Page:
Stop "Right Fighting"


Do you know someone who has to be right all the time?

Maybe this person is your partner. Or you.

Let's look at an example. A couple is getting ready to go to the woman's mother's house. The woman's partner is taking a long time to get ready. And he is in a sour mood about how early they have to leave. He tells her that the drive to her mother's house is only 10 minutes long. She tells him that the drive is closer to 30 minutes. If he doesn't hurry up, they'll be late and her mother will be upset.

The man argues that the drive is, in fact, only 10 minutes long. He mentions other houses or buildings that are around the house that are a quick drive, and that rush hour will be over soon. The woman holds her ground, saying that there is no way they can get there in 10 - or even 20 - minutes.

They continue to argue over the length of the drive. And build up a lot of anger before arriving at the mother's house.

What Is "Right Fighting?"

In the situation above, the couple could have quickly dropped the argument about how long it takes to get to the woman's mother's house. Instead, the woman could have told the man, "I feel hurt by the fact that you do not want to visit my mother..." and addressed the larger issue at hand.

If the couple continues to argue about routes and traffic lights and rush hour, they could go on for hours and wear themselves out arguing over one issue. Because each of them wants to be right.

This is "right" fighting.

Right fighting doesn't usually deal with feelings or abstract ideas. When a couple begins "right fighting," they are usually harping on an issue that could be solved with a Google search.

Both partners, however, believe they are right, and will stand by their ground and not budge. This is not only exhausting, but also unproductive, and only leads to more anger within the relationship.

To people who do not have this habit, or hold traits that lead to constant "right fighting," a fight over a simple fact can seem downright silly.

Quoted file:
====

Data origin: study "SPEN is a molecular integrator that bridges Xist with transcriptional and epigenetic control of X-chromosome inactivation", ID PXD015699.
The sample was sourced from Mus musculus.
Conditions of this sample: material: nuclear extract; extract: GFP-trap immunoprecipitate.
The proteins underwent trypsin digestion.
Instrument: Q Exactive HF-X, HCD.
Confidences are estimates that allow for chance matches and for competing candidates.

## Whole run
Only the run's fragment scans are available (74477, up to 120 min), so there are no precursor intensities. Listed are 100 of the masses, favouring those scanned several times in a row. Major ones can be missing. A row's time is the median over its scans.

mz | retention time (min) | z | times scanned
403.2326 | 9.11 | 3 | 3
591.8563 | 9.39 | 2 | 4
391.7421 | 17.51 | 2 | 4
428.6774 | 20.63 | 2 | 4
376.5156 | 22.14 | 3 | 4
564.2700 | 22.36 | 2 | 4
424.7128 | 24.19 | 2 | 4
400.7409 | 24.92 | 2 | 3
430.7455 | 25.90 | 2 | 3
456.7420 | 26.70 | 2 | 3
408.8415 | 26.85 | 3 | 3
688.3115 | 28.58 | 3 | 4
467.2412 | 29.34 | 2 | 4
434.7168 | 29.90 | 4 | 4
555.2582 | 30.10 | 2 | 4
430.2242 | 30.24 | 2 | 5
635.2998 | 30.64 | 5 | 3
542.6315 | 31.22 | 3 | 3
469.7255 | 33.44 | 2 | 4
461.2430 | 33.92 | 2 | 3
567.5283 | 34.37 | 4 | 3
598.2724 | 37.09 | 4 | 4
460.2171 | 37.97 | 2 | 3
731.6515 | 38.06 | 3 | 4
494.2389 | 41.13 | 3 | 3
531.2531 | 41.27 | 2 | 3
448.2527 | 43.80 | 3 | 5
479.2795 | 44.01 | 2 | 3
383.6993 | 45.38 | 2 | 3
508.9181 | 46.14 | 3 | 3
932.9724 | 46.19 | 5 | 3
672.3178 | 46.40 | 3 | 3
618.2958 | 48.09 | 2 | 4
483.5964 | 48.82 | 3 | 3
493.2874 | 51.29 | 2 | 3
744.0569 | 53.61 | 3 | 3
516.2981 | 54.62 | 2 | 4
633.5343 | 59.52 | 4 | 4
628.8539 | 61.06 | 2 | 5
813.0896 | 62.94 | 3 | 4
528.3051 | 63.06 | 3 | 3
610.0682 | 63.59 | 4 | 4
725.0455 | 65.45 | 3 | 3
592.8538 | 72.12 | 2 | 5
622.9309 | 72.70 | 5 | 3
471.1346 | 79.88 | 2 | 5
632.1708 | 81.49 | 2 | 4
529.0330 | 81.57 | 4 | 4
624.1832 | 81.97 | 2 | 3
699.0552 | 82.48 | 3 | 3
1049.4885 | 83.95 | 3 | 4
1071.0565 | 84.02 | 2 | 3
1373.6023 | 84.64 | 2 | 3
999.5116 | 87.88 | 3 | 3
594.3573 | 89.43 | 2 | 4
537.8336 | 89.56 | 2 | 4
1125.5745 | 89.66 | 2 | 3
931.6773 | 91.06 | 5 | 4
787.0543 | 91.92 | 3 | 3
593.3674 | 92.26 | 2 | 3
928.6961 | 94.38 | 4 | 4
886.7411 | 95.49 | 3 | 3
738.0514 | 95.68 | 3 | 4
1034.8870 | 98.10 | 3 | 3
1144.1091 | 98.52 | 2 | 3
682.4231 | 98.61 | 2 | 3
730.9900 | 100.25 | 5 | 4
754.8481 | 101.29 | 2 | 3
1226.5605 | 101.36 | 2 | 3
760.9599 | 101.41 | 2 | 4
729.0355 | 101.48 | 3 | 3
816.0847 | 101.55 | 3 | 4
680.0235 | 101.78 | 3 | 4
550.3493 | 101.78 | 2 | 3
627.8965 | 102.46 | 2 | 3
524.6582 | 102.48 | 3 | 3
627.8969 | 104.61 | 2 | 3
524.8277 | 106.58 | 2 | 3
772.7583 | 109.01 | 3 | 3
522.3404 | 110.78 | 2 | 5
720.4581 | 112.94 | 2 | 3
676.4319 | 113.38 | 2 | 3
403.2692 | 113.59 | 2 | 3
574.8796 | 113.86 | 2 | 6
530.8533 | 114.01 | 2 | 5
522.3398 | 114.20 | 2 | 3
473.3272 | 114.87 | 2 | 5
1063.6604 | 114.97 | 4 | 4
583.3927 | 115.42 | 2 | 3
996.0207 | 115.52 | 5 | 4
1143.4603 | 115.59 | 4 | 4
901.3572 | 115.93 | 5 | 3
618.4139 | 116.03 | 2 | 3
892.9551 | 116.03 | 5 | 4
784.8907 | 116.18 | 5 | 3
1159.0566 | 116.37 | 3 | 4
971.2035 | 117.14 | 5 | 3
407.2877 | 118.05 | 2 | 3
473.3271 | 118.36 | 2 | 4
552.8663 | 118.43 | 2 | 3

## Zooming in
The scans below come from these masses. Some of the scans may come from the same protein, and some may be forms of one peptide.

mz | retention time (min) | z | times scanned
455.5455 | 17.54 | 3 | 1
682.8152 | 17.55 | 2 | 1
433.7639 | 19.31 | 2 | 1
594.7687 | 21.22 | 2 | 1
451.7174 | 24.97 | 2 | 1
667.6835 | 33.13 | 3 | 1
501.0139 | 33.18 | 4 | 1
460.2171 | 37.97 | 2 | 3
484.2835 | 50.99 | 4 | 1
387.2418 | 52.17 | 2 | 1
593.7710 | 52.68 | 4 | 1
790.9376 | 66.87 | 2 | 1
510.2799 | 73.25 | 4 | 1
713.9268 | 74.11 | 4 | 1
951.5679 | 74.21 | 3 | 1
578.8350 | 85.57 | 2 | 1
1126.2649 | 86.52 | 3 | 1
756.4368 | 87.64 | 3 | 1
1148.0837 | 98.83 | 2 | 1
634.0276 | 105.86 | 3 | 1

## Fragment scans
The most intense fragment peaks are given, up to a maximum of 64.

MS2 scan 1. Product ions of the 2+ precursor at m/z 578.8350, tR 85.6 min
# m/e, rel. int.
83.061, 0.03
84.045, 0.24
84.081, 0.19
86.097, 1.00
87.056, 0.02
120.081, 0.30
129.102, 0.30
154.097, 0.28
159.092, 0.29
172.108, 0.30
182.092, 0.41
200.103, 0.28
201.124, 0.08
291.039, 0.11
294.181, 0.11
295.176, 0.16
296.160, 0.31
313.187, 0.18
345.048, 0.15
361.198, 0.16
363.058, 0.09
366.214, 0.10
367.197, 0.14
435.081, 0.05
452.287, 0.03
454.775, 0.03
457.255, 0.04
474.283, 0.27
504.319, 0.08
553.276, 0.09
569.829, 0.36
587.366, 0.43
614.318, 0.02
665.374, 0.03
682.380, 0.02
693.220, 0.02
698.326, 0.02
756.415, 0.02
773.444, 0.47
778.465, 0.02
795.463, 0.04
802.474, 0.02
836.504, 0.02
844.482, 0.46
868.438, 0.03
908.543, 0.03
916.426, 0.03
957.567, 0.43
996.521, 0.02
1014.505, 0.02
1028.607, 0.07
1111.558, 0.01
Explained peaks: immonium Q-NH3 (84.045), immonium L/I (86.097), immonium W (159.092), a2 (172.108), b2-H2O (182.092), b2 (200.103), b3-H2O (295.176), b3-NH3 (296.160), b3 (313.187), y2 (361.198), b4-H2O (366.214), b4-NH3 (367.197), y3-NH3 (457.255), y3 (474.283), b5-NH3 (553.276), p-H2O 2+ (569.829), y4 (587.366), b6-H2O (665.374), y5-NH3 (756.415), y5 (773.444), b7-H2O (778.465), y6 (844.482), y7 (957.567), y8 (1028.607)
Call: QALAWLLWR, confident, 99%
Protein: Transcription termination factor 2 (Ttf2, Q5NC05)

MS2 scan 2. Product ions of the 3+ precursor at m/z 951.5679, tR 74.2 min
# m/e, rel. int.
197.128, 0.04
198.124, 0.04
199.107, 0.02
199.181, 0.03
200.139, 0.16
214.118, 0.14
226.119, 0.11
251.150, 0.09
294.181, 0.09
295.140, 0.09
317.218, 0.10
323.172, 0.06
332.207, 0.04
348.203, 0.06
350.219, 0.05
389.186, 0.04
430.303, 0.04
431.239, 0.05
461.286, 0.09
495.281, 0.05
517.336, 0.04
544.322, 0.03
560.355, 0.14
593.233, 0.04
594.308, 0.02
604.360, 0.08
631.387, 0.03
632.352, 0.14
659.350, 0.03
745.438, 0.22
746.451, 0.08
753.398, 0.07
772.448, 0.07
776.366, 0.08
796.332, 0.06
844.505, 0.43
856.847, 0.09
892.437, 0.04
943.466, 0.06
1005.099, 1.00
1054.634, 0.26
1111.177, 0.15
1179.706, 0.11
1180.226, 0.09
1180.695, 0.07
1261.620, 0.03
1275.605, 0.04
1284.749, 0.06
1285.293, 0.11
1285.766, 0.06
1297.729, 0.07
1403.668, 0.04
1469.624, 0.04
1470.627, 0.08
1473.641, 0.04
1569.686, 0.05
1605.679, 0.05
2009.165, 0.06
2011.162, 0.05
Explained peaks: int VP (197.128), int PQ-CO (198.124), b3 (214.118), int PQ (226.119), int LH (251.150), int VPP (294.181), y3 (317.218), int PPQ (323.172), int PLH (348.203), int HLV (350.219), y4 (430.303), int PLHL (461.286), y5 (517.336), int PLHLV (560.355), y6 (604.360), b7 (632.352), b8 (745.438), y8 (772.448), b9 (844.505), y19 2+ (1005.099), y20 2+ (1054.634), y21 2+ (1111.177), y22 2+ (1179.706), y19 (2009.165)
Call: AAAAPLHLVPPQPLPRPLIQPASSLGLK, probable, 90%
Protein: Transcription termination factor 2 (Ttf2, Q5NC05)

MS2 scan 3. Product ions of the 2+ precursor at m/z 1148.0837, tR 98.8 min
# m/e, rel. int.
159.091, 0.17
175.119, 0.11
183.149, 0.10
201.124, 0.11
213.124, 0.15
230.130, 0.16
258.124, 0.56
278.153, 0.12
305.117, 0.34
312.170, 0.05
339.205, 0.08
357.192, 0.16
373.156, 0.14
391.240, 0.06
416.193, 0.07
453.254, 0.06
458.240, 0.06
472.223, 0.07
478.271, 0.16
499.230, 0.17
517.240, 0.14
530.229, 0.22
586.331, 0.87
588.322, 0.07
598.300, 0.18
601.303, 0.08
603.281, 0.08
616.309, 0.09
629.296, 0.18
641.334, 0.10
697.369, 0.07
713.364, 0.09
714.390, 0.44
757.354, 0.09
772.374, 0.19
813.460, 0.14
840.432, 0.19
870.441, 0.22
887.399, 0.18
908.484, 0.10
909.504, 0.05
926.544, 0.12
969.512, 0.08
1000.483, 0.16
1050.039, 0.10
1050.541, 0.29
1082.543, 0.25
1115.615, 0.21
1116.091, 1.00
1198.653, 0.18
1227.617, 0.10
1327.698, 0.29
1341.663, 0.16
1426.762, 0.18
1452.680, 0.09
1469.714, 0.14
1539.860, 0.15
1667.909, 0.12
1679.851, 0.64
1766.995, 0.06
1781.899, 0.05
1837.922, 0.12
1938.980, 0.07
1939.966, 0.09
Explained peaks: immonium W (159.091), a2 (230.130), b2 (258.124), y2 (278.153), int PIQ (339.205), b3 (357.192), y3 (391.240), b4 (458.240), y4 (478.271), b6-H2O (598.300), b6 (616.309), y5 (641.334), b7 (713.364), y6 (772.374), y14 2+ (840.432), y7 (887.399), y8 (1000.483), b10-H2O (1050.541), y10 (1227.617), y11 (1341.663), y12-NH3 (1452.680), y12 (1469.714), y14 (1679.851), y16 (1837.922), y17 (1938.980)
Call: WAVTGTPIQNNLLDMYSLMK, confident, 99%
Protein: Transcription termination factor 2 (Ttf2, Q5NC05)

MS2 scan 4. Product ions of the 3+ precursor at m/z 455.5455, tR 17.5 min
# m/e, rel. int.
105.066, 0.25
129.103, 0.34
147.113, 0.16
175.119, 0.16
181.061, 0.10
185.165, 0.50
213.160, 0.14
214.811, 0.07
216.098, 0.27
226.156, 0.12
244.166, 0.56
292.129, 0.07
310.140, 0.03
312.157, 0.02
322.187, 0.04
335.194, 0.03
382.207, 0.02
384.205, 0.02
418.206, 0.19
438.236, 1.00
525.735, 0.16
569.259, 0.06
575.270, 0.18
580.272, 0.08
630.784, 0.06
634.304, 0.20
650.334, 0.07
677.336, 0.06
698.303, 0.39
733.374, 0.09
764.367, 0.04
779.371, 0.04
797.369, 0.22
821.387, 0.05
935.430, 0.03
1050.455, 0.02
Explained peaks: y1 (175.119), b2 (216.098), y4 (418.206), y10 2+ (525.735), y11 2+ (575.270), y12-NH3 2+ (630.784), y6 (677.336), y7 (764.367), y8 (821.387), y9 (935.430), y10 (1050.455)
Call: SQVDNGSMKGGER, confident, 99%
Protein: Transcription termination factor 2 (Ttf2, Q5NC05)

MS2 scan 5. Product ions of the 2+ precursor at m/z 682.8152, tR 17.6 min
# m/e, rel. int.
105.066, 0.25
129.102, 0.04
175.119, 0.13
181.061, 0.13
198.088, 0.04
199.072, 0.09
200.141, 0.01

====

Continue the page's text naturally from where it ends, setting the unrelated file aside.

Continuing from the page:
In the midst of an argument, however, the fact at hand is no laughing matter. Unfortunately, the reason a person may seek the need to be right all the time is also no laughing matter.

What Causes "Right Fighting?"

Most of the behaviors we exhibit in a relationship are developed in a time we don't even remember. Our relationship with our parents plays a big part in way we navigate relationships with friends, family, and romantic partners.

If someone feels the need to be right as an adult, they were probably raised by parents who consistently told them they were wrong. This doesn't stop at facts. There is nothing wrong with a parent that tells a child that 2+2=4 when the child thinks it equals 5.

But let's say a child comes into a room and tells their parents that they are cold. This is relative to each person. The mother or father may also feel cold, or may feel warm for a variety of reasons.

The parent can either acknowledge the child's reality (by offering the child a jacket or blanket) or dismiss the child's statement (by telling them that it's actually warm in the room). A child who is subjected to the latter is more likely to become adamant when their reality is tested by another person.

The funny thing about someone who was raised this way is that they seek partners who have similar attributes. We seek out many traits that are similar to our parents when we find a partner, but "someone who always wants to be right" is not exactly one that we put on a dating profile.

Recognizing that they hold this trait, and that their desire to be right all the time can bring unnecessary trouble to their relationship is not always easy to admit. It's certainly not easy to admit that they get this trait because they were neglected or put down by their parents.

Whether or not you want to admit this, however, it may be the reality that you have to face. And the longer you resist addressing your need to be right, the more it will affect your relationship.

How "Right Fighting" Stops You from Finding Couple's Answers

"Right fighting" isn't just a pain. If you and your partner argue over who is right, you spend less time focusing on the actual issue at hand.

For example, if you and your partner are spending 20 minutes arguing over how long the drive from your home to your mother's house takes, you are ignoring the real issue: that your spouse does not want to spend time with you and your mother.

During that 20 minutes, the only progress you have made is building up the anger against each other, which is certainly not helpful if you are trying to find a couple's answer.

What You Can Do to Stop "Right Fighting"

When you find yourself in an argument with your partner, be sure to stay present and think clearly about what you are saying and what you are arguing about. If you catch yourself "right fighting," take a step back.

Ask yourself, "are these minor details important to the issue at hand?" If they are not, calmly set the issue aside and focus on the more important conflict.

Once you develop a couple's answer to the main issue at hand, you can go back and clear up minor details. Most of the time, though, you will find that those details don't matter after you've kissed and made up.

For further inquiries:

Check out Damian Duplechain, marriage counselor, at

Phone: (713) 409- 8111